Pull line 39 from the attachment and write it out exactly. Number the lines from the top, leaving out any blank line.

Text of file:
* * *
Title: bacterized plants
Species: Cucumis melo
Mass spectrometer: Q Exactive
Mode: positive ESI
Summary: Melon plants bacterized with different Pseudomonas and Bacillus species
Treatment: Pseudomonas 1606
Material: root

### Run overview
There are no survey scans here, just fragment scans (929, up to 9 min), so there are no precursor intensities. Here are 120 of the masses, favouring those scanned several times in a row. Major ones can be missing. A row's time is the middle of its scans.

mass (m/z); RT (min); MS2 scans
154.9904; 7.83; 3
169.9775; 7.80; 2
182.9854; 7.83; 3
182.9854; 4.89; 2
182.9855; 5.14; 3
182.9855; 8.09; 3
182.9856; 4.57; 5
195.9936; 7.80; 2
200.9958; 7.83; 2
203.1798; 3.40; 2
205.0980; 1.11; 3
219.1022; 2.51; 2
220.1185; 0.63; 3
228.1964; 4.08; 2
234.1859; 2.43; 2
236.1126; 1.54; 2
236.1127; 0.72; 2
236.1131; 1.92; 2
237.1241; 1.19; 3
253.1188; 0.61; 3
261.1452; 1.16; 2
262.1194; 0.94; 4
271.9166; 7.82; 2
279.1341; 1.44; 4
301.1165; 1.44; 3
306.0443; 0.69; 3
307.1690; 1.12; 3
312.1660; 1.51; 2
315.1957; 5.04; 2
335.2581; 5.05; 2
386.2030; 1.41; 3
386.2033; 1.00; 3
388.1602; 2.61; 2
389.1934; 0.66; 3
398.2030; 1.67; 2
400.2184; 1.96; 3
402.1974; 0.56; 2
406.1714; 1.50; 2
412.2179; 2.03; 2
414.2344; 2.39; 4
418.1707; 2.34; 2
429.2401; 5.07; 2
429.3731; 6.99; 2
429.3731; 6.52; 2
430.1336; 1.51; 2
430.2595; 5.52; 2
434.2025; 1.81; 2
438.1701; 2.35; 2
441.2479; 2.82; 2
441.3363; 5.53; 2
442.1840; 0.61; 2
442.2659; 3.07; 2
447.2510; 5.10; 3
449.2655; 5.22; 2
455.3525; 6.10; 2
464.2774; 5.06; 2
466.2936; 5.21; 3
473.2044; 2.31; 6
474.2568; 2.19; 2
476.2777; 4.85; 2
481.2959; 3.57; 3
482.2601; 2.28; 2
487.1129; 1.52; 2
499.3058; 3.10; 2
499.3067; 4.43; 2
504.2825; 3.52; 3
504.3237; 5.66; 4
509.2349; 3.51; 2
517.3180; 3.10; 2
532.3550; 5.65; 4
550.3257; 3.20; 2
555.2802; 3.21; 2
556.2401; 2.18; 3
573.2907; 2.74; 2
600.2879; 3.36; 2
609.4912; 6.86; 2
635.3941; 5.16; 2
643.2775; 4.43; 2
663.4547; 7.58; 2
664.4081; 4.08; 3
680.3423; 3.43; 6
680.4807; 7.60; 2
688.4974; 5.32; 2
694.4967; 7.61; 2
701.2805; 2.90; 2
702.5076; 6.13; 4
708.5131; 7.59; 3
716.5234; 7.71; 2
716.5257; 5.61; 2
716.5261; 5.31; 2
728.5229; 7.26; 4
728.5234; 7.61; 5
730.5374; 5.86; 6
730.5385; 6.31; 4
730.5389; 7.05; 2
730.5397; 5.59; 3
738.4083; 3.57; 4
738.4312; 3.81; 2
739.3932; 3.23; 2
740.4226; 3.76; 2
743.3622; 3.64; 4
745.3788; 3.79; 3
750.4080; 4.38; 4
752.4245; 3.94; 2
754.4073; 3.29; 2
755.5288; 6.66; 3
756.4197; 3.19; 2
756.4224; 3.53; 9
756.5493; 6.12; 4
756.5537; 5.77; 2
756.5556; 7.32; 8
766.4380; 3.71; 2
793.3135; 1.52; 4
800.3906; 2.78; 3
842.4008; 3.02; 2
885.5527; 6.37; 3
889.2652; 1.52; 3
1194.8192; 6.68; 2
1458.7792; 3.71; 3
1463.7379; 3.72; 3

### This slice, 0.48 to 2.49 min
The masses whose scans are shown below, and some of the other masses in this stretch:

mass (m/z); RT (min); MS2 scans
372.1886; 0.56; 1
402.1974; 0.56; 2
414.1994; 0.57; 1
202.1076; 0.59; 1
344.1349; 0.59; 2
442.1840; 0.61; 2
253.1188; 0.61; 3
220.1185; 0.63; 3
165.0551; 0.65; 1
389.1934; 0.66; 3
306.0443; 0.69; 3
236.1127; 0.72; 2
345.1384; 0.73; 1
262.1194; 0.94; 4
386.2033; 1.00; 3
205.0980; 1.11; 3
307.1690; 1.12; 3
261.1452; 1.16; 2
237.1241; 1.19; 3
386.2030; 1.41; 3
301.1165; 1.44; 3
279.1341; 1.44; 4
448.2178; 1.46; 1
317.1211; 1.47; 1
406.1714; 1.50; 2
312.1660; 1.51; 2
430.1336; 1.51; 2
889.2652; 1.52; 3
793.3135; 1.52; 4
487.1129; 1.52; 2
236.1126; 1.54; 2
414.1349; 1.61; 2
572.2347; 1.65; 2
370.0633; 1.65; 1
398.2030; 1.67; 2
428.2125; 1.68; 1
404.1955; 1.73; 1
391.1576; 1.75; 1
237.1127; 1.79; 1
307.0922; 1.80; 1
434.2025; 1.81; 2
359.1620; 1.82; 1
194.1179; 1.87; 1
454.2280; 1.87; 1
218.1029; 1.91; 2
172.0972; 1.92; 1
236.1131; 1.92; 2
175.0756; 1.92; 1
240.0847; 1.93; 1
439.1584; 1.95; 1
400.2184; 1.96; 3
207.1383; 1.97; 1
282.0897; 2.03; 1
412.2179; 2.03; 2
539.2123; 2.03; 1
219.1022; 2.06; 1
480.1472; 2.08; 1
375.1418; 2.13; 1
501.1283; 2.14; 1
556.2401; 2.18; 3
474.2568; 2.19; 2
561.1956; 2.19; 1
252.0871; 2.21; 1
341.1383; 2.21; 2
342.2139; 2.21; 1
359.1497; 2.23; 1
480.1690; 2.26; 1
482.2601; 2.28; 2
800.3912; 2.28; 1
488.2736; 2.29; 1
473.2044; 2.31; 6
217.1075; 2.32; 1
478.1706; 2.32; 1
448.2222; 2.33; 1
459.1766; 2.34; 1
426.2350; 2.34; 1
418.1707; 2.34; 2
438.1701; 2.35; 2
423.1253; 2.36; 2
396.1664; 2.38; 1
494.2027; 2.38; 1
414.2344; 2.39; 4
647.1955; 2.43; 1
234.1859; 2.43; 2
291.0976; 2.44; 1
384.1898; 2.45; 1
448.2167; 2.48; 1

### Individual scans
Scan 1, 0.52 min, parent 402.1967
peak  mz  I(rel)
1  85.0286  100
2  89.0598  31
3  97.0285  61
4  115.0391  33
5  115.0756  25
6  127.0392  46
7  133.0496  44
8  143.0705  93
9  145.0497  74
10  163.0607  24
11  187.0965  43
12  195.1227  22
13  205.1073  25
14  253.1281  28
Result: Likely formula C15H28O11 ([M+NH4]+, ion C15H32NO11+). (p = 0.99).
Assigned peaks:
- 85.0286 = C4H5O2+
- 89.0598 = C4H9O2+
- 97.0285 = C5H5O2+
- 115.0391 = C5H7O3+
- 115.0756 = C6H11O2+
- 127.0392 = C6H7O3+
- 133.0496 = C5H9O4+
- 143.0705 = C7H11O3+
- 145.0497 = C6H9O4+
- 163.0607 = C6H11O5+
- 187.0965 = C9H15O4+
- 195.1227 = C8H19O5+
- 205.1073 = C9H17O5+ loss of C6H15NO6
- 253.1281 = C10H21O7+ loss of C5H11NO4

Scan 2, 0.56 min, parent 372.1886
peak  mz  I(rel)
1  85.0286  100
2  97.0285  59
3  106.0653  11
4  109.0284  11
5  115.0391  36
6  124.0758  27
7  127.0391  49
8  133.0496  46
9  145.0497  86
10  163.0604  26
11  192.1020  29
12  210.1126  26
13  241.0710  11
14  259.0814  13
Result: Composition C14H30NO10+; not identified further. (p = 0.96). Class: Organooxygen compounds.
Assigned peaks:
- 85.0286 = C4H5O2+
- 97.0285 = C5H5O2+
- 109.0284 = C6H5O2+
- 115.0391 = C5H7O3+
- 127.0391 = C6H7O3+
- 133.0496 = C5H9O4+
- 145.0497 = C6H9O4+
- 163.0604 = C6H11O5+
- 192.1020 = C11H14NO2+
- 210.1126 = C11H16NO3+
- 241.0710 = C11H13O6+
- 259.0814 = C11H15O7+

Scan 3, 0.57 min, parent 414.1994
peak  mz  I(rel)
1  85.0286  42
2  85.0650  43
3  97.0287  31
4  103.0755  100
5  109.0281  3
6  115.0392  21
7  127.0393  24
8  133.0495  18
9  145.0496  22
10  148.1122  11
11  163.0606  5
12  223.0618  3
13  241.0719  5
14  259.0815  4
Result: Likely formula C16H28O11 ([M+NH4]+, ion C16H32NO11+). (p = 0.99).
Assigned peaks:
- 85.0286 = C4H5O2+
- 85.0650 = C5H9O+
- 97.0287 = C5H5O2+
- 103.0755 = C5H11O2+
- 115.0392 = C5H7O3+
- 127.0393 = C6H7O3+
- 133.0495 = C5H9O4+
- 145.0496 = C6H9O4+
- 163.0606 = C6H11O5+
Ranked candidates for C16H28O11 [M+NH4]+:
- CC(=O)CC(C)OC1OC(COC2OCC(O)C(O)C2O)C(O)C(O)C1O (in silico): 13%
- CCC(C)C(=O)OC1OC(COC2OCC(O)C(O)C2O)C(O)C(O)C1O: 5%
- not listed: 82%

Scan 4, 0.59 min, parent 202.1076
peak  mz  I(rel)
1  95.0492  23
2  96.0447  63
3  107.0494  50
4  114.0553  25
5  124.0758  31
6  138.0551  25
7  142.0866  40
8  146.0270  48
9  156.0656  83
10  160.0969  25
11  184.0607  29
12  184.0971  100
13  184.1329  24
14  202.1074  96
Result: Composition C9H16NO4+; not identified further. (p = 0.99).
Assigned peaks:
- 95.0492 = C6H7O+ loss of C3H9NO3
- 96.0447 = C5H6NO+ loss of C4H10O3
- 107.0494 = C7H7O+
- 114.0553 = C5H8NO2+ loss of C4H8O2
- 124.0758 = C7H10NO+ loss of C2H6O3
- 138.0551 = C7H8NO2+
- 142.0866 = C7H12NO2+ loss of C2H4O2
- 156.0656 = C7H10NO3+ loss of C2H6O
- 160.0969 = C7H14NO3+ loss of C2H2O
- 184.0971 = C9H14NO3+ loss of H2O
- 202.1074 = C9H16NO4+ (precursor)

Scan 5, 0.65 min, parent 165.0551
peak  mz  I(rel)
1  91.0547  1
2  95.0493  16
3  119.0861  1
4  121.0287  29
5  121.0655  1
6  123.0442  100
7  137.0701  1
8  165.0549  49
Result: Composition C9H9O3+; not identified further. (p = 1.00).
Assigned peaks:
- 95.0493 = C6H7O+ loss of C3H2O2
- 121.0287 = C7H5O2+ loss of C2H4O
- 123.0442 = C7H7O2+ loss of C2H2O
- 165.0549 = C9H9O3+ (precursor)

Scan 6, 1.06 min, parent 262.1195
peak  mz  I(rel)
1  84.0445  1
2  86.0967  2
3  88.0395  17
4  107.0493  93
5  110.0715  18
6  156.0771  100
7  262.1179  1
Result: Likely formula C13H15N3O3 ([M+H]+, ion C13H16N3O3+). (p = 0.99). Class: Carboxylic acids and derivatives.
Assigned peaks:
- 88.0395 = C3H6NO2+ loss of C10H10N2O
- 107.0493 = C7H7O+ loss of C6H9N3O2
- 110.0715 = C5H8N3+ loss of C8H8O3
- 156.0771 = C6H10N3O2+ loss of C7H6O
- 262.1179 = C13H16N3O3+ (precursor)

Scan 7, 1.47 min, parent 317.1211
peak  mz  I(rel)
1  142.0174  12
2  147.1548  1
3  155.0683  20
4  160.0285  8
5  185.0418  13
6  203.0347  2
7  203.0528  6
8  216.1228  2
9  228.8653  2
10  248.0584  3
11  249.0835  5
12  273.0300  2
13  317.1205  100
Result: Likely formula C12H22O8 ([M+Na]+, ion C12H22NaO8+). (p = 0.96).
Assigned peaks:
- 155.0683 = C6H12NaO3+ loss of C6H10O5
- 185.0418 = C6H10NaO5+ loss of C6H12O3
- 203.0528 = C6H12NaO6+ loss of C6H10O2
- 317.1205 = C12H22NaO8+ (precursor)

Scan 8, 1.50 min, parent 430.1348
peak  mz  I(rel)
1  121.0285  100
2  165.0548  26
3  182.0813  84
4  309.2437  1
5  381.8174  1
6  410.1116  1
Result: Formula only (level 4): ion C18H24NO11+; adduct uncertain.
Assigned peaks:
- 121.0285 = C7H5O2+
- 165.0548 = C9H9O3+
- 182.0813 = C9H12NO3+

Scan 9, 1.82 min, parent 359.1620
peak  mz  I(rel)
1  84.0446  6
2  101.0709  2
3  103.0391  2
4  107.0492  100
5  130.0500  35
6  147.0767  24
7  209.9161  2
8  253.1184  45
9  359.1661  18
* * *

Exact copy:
315.1957; 5.04; 2